It is widely known that the Western Cape Province and the City of Cape Town, in particular, are experiencing one of the harshest droughts in the last 100 years. Media reports have revealed a lot of scapegoating and mudslinging where local government blames national government (and vice versa) for not putting in place the measures necessary to deal with an issue that forecasters said was both inexorable and imminent more than five years ago. Some thinkers, journalists and activists have gone so far as to claim that the WC water-crisis is more of a political issue than anything to do with climate change. They allege that politicians are using the issue to flaunt their power and influence by refusing to greenlight necessary budget resources to grapple with the crisis. While I agree that the drought in Cape Town is a complex, nuanced and interlinked issue, I am not going to delve deep into those aspects. Instead, in this piece I want to expose, warn and perhaps convert those among us who ‘perform’ water saving attitudes and behaviours in front of others, virtually or in real life, yet waste water behind closed doors.
I am originally from a township called Soshanguve on the outskirts of Pretoria and I write as someone who now calls the Cape Town suburbs home. I therefore speak from a position of both privilege and disadvantage. I know from first-hand experience that whenever there is a crisis, such as loadshedding, it is poor, black, township dwellers who bear the brunt of these crises. Government departments switch off lights or stop water supplies in townships first, as rates and rents are cheaper in those areas than in mainly white-occupied suburbs. I therefore predict that due to South Africa's deeply entrenched neo-apartheid reality of huge disparities and inequalities, it is the townships of the Western Cape that will be the hardest hit by the current drought and imminent Day Zero.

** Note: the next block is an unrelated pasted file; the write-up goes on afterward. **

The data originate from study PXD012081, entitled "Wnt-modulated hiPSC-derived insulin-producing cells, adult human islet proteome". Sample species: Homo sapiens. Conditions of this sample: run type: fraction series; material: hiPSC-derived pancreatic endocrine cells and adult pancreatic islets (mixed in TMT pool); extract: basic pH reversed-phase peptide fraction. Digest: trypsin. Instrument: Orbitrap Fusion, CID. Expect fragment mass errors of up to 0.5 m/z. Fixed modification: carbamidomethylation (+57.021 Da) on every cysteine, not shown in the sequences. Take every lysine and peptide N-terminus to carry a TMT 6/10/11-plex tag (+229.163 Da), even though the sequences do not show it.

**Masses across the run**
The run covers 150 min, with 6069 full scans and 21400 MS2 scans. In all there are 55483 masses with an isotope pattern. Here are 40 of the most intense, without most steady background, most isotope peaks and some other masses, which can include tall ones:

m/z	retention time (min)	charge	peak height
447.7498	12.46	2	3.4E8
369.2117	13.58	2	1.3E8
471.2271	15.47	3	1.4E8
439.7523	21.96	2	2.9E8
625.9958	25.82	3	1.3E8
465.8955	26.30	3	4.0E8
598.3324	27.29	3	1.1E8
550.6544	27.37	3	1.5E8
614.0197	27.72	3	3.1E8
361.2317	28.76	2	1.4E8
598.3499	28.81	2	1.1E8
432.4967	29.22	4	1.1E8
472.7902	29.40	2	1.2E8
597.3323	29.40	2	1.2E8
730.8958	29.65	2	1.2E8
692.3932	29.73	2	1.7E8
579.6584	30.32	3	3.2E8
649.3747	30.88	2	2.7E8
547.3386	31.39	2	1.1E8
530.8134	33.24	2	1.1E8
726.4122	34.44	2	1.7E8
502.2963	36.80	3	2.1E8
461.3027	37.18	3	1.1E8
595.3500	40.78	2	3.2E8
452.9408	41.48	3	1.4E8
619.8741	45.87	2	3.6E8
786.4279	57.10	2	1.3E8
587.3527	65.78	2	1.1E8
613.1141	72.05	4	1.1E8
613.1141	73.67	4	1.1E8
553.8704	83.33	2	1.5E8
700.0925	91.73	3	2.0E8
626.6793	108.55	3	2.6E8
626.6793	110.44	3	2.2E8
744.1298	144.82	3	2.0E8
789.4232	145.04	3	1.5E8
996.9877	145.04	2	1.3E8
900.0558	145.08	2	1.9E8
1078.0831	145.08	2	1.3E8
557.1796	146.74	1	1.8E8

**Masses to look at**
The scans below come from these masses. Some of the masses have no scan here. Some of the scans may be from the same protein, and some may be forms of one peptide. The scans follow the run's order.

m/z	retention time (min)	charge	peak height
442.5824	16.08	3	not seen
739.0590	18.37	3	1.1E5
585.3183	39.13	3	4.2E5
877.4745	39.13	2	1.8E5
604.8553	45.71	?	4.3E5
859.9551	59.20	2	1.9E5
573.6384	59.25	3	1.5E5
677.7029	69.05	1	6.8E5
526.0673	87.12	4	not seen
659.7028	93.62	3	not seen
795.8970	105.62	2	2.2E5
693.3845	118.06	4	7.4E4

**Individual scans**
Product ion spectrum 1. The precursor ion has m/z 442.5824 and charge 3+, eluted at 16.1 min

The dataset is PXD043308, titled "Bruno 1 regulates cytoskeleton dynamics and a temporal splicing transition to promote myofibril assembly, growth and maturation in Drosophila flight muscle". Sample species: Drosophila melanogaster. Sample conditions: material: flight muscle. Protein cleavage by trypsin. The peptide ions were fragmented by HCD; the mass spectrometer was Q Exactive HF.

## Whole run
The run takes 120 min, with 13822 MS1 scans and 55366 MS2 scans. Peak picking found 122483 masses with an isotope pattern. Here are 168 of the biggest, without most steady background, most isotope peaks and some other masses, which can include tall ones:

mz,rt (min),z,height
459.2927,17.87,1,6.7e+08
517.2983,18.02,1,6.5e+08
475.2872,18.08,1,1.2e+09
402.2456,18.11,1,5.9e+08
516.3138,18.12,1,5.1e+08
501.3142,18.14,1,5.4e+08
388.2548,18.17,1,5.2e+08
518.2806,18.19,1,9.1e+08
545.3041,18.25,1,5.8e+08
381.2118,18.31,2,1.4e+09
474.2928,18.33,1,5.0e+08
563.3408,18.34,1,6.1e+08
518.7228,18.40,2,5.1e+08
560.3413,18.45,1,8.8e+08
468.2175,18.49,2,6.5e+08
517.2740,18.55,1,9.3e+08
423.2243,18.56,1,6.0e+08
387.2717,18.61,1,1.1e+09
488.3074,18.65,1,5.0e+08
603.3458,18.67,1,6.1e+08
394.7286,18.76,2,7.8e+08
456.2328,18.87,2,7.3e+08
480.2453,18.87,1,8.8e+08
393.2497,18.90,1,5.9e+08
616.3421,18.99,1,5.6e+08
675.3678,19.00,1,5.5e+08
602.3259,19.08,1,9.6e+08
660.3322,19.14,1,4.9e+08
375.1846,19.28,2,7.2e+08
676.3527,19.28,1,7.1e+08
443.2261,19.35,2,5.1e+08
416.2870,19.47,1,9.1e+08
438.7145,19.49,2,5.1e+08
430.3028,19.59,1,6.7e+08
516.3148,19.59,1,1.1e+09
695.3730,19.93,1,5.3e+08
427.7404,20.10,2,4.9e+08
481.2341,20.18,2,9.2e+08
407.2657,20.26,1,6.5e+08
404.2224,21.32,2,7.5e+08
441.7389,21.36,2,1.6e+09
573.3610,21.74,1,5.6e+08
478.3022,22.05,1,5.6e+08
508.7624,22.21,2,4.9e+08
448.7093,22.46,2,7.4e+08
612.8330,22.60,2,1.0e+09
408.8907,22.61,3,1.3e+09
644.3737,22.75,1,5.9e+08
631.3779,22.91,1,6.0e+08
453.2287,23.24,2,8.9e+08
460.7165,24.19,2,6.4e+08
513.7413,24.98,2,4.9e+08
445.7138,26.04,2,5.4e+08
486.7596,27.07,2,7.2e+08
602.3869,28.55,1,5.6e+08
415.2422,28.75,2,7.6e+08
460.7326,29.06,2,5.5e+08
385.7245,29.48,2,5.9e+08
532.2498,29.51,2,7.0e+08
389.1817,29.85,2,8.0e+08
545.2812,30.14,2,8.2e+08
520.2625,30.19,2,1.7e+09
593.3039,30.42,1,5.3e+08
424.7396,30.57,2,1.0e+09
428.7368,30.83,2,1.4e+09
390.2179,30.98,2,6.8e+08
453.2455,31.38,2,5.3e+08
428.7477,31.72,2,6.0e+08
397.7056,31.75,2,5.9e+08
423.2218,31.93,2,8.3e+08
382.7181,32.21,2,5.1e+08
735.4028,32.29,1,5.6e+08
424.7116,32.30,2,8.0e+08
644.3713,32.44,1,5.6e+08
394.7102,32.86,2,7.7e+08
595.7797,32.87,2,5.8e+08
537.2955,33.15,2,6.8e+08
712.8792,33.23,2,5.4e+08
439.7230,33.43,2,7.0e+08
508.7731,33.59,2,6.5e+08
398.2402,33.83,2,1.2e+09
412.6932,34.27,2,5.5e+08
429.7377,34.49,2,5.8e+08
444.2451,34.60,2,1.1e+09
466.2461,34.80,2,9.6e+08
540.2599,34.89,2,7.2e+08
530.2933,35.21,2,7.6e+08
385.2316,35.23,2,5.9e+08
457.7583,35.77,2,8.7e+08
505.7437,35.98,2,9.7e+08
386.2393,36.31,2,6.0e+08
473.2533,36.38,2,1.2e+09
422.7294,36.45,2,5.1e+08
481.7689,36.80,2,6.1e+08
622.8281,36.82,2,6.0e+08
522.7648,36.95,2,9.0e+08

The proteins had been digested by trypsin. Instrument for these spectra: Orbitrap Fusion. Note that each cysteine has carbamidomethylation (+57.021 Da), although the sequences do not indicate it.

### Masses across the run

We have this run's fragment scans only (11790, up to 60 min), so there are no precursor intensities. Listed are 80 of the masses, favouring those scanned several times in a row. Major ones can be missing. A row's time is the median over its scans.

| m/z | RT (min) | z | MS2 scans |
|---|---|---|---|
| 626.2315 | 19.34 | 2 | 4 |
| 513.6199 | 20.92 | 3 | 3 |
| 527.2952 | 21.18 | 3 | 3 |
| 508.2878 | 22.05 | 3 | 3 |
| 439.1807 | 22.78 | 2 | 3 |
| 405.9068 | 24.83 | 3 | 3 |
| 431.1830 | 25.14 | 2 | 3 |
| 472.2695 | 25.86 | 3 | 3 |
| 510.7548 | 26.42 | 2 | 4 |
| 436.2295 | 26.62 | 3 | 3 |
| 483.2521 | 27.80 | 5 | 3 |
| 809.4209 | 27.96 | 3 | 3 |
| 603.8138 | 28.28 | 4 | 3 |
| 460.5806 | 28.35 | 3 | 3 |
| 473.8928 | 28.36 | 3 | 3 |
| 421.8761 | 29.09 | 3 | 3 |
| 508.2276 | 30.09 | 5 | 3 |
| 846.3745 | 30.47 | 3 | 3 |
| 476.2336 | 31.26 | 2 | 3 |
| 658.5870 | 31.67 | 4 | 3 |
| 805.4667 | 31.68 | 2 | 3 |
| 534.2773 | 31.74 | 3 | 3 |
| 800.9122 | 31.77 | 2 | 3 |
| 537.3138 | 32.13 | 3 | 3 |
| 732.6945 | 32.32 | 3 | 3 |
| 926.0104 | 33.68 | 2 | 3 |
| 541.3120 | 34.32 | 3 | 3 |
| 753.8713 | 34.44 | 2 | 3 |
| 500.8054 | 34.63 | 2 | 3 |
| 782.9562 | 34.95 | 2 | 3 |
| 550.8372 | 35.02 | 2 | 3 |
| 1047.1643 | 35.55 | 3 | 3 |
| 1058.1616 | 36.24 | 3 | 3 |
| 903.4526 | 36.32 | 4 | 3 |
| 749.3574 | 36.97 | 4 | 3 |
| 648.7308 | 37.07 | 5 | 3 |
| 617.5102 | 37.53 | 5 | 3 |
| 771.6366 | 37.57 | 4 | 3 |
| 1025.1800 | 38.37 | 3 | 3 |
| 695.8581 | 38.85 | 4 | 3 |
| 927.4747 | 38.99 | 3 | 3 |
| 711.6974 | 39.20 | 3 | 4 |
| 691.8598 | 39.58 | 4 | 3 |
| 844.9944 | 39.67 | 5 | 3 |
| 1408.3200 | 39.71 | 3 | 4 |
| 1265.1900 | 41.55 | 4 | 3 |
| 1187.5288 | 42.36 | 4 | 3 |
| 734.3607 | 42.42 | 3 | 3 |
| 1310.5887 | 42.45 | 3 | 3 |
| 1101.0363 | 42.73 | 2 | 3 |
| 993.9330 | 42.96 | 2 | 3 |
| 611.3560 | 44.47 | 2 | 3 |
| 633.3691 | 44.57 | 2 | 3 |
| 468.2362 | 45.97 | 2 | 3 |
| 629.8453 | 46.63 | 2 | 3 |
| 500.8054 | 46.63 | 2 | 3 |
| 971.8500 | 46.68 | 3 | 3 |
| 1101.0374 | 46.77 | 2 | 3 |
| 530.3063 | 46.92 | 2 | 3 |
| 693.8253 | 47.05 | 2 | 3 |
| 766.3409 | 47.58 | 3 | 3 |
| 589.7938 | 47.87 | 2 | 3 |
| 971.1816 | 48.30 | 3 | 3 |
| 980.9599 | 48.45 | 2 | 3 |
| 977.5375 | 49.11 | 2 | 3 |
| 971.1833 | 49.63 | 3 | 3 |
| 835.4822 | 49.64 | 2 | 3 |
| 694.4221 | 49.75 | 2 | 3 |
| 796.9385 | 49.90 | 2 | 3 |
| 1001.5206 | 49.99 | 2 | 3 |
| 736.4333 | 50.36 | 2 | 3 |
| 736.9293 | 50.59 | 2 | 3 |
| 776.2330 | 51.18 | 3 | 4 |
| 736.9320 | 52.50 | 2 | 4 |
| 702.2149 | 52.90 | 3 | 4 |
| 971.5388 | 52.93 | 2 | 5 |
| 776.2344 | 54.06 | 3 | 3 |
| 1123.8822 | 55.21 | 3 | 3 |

For this reason I have a bone to pick with suburban (usually white and middle class due to our history) liberals and dwellers who, at various workplaces, institutions and public domains and largely on social media, make the most noise about saving water and even disparage others who in their view are not deemed to be saving water. These faux water savers brag to others about not flushing toilets, taking two minute showers, not washing their cars etc to keep up their dissembling image of being water-savers for the long haul. One can call these pretentious actions ‘virtue signalling’ as they are falsely performative in the virtues such as care that they signal to others. I have in my personal capacity encountered some of these pseudo water-savers in their homes and other private spaces where the water saving ruse they publicly perform is found wanting. They water their lawns which are still lusciously green, fill up their swimming pools and flush toilets even when it is yellow instead of letting it mellow. And it makes sense why some of the middle class citizens in the WC would not save water: it is due to the fact that “Day Zero” and other measures will start first in poorer townships before trickling down (or rather up) to the leafy and green Cape Town suburbs. Aesop captures this well when he says “Those who cry the loudest are not always the ones who are hurt the most”. I would however make a plea with those that think they have us (the public) fooled, stop with the chicanery, the gambits and smokescreens! Please practice what you preach, save water in public and more importantly in private, for the benefit of all, black and white, rich and poor, because the water crisis is real, and so should be our commitment to saving water.
Paballo Chauke is the Coordinator: Education Portfolio at the ACDI.